The concerns are heavily redacted in places and are undated. All identifying material of the centres and the people involved are removed, in order to respect their privacy.

Despite this, they give a clear indication of some of the primary issues affecting disability services across the country.

The issues raised through the unsolicited information sent to Hiqa over the course of the period above range from physical abuse of residents, personal belongings going missing, upset staff members and unexplained injuries and bruises.

On 3 July, Hiqa published 15 reports on designated centres for people with disabilities. Evidence of good practice and compliance with the regulations and standards was found in six centres. However, evidence of non-compliance was found in nine centres.

Abuse

In the FOI documents, one person raised issues of sexual assault allegations.

The complaint described how a young service user had spent a number of years in one centre, but “on reaching 18, the Director of Care recommended the transfer of the young person to a house, under the control of [REDACTED], in [REDACTED]“.

It was claimed the “Director of Care emphasised that Hiqa would insist on the transfer once the young person reached 18″ and that the young person “initially spent overnight periods in the new placement but it did not suit” them.

“There was one other young resident there who physically and sexually assaulted the young person. The assault was reported to local gardaí. The young person is now at home and the caller is seeking help,” the complaint alleged.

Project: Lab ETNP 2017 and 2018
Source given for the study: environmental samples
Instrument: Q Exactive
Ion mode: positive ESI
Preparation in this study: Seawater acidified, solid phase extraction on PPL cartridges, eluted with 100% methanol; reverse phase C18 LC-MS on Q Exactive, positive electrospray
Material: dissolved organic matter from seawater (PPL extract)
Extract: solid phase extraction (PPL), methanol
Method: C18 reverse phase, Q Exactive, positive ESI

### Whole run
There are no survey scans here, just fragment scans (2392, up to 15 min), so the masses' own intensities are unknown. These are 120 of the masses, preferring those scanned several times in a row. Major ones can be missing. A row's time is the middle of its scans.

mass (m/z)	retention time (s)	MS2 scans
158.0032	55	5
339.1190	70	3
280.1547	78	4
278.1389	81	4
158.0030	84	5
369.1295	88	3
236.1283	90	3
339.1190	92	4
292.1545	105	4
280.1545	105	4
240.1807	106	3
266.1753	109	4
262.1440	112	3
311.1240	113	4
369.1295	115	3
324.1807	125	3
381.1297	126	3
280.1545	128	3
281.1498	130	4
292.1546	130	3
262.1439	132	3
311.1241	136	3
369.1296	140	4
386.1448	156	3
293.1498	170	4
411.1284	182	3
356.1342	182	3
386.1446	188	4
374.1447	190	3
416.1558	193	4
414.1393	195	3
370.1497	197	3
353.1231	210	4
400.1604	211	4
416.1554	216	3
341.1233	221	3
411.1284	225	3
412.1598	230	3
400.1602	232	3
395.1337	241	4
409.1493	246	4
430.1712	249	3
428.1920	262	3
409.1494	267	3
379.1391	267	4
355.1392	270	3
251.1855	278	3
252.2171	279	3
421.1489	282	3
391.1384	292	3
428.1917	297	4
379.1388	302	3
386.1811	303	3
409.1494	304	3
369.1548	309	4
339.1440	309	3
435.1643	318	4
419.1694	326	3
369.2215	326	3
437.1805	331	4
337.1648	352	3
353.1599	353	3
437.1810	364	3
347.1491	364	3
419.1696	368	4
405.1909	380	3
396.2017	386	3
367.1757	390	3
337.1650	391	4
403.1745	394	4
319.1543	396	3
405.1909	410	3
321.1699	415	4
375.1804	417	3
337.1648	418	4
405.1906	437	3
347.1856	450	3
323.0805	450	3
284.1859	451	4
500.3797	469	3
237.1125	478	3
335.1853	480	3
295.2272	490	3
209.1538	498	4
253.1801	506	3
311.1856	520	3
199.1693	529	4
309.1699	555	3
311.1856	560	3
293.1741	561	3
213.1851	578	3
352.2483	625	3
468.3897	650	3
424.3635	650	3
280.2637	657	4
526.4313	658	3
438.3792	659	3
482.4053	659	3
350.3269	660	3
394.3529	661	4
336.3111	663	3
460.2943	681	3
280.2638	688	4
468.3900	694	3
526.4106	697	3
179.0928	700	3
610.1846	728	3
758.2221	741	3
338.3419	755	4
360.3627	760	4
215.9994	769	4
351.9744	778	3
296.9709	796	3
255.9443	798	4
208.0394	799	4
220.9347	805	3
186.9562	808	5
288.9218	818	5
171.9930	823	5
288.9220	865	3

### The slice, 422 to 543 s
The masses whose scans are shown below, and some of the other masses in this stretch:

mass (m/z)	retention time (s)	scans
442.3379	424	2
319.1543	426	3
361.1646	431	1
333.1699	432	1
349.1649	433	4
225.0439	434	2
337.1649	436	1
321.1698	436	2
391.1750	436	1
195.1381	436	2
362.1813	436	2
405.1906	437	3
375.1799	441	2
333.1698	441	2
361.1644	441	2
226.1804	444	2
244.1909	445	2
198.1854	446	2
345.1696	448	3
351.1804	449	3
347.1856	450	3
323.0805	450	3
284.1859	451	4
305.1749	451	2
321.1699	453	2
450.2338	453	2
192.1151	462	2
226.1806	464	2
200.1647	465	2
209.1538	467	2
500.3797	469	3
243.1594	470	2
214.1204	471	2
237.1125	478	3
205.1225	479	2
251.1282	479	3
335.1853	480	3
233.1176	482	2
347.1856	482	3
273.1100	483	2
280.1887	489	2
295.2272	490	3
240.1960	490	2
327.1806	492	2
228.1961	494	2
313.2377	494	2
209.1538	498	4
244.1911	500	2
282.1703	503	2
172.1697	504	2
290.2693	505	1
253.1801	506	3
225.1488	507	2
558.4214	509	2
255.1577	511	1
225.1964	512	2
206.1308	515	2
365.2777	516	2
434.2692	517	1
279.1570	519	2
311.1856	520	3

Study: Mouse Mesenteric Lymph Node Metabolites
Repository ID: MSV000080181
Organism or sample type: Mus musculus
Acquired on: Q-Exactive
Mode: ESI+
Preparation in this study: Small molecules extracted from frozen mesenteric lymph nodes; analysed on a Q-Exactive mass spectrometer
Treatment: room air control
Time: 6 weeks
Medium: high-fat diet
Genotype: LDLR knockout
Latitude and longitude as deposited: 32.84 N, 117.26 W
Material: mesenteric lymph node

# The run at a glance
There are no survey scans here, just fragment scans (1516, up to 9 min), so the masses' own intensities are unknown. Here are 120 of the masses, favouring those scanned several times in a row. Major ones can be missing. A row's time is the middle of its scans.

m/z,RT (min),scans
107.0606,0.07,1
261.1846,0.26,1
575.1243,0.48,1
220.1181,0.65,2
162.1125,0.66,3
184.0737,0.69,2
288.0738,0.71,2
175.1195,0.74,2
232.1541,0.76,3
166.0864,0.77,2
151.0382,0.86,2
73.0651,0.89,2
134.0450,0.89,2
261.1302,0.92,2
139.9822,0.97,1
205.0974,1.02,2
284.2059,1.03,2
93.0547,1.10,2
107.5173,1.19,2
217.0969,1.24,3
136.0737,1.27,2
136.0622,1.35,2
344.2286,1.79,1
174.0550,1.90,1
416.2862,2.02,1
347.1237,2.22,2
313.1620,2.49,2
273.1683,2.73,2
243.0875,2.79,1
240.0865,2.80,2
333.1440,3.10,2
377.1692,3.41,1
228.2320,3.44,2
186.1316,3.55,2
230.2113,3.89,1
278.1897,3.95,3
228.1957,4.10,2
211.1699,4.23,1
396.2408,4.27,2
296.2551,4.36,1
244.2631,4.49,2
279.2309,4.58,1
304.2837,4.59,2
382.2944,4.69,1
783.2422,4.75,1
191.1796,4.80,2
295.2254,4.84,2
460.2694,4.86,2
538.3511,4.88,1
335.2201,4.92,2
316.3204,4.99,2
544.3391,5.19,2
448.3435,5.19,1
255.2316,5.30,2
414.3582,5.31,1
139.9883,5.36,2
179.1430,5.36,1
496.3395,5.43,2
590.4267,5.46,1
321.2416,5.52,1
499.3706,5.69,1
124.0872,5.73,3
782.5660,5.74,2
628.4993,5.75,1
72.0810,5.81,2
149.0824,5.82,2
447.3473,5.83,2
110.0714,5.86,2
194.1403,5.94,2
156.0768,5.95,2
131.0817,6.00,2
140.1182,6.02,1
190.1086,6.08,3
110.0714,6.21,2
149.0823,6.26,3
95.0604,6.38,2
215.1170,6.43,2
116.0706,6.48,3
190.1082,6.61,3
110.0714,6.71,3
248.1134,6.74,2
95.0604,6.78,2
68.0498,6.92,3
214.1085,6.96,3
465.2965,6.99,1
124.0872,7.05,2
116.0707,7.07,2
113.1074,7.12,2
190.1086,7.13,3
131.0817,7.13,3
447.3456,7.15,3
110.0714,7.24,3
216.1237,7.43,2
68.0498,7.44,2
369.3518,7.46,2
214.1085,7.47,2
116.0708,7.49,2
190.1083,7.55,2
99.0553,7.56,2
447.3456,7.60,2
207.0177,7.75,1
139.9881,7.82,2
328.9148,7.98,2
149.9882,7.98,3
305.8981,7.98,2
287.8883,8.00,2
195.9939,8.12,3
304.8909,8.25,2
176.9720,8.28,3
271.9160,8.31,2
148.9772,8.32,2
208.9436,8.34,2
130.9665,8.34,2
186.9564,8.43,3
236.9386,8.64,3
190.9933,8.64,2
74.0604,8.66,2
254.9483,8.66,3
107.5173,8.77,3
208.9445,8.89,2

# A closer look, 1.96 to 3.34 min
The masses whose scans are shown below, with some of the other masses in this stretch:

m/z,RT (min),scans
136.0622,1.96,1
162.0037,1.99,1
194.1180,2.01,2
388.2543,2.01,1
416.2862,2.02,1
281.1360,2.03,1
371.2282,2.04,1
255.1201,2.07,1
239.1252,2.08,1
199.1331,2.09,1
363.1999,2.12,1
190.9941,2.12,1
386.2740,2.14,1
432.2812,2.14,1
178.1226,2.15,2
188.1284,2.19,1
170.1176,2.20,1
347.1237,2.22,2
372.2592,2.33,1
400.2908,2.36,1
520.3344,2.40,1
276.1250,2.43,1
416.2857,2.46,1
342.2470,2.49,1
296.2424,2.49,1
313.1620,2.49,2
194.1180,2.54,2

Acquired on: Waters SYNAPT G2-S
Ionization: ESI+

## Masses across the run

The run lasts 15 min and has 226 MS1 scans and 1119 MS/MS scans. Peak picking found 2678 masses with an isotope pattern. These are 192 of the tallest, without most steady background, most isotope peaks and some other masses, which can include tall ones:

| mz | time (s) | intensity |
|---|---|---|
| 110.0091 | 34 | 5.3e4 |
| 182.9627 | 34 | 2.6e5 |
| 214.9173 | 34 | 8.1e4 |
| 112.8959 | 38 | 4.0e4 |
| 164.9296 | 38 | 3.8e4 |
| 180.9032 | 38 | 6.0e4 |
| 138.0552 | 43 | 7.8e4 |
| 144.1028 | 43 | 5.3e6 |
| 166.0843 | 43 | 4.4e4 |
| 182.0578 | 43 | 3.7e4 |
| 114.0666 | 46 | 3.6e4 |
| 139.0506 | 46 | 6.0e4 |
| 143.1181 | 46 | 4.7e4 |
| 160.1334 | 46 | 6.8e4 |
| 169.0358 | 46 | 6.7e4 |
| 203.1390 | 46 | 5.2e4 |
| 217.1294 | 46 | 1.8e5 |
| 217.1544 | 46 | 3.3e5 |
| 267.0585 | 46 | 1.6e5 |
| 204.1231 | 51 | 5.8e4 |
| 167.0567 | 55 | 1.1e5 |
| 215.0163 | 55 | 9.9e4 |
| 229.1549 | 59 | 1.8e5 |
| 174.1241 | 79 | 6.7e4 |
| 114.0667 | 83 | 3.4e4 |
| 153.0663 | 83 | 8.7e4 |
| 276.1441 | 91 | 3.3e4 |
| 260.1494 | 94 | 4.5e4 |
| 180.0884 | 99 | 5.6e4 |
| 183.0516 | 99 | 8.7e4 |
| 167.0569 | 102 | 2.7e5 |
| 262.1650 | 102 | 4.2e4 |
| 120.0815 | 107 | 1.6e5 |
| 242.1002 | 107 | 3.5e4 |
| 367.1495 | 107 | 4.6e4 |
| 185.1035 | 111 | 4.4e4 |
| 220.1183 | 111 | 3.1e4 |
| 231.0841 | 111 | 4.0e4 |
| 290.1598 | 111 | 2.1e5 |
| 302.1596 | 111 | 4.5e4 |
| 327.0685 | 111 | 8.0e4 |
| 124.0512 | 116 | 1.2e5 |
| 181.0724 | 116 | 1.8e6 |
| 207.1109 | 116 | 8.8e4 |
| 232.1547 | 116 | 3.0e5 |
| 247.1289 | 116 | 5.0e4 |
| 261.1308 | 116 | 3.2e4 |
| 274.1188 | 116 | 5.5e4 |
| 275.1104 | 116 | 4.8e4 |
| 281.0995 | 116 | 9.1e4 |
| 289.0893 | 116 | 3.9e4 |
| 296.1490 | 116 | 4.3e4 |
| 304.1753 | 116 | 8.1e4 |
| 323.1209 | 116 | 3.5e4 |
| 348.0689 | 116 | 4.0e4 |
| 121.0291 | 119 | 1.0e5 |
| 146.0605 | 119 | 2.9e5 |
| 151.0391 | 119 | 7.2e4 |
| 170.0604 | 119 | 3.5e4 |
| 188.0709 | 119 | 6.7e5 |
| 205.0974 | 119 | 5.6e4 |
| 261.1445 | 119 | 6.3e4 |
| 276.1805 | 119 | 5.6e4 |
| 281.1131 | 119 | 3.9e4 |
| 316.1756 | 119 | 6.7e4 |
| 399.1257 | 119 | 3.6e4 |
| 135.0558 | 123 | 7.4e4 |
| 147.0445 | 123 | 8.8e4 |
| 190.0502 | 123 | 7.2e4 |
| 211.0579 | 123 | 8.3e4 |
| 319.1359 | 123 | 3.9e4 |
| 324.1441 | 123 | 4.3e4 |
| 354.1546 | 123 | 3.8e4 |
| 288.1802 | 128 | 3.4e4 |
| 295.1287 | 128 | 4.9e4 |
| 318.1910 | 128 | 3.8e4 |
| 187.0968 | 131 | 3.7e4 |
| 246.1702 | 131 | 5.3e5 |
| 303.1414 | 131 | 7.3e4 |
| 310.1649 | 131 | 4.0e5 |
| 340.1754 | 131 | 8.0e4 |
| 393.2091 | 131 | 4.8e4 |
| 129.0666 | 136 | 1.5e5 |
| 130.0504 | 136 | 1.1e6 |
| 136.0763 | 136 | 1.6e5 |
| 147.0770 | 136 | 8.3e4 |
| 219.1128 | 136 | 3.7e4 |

There are numerous allegations of assaults contained in the FOI document.

One concerned person (CP) claimed that a “resident has been assaulted on a regular basis by another resident”.

“The first assault took place in [REDACTED] and this was followed by other assaults in [REDACTED] and [REDACTED] of this year by the same resident. Although CP and another sibling have engaged with the provider and assurances have been given, the resident is at risk of serious injury from the other resident.”

Another complaint said: “Resident attacked by another resident.”

Meanwhile, another allegation was made against a staff member: “There is an allegation against a staff member regarding an incident when the resident became upset and was physically abused by an agency staff member. There is also an allegation that the resident attacked two staff members causing them injury.”

Other complaints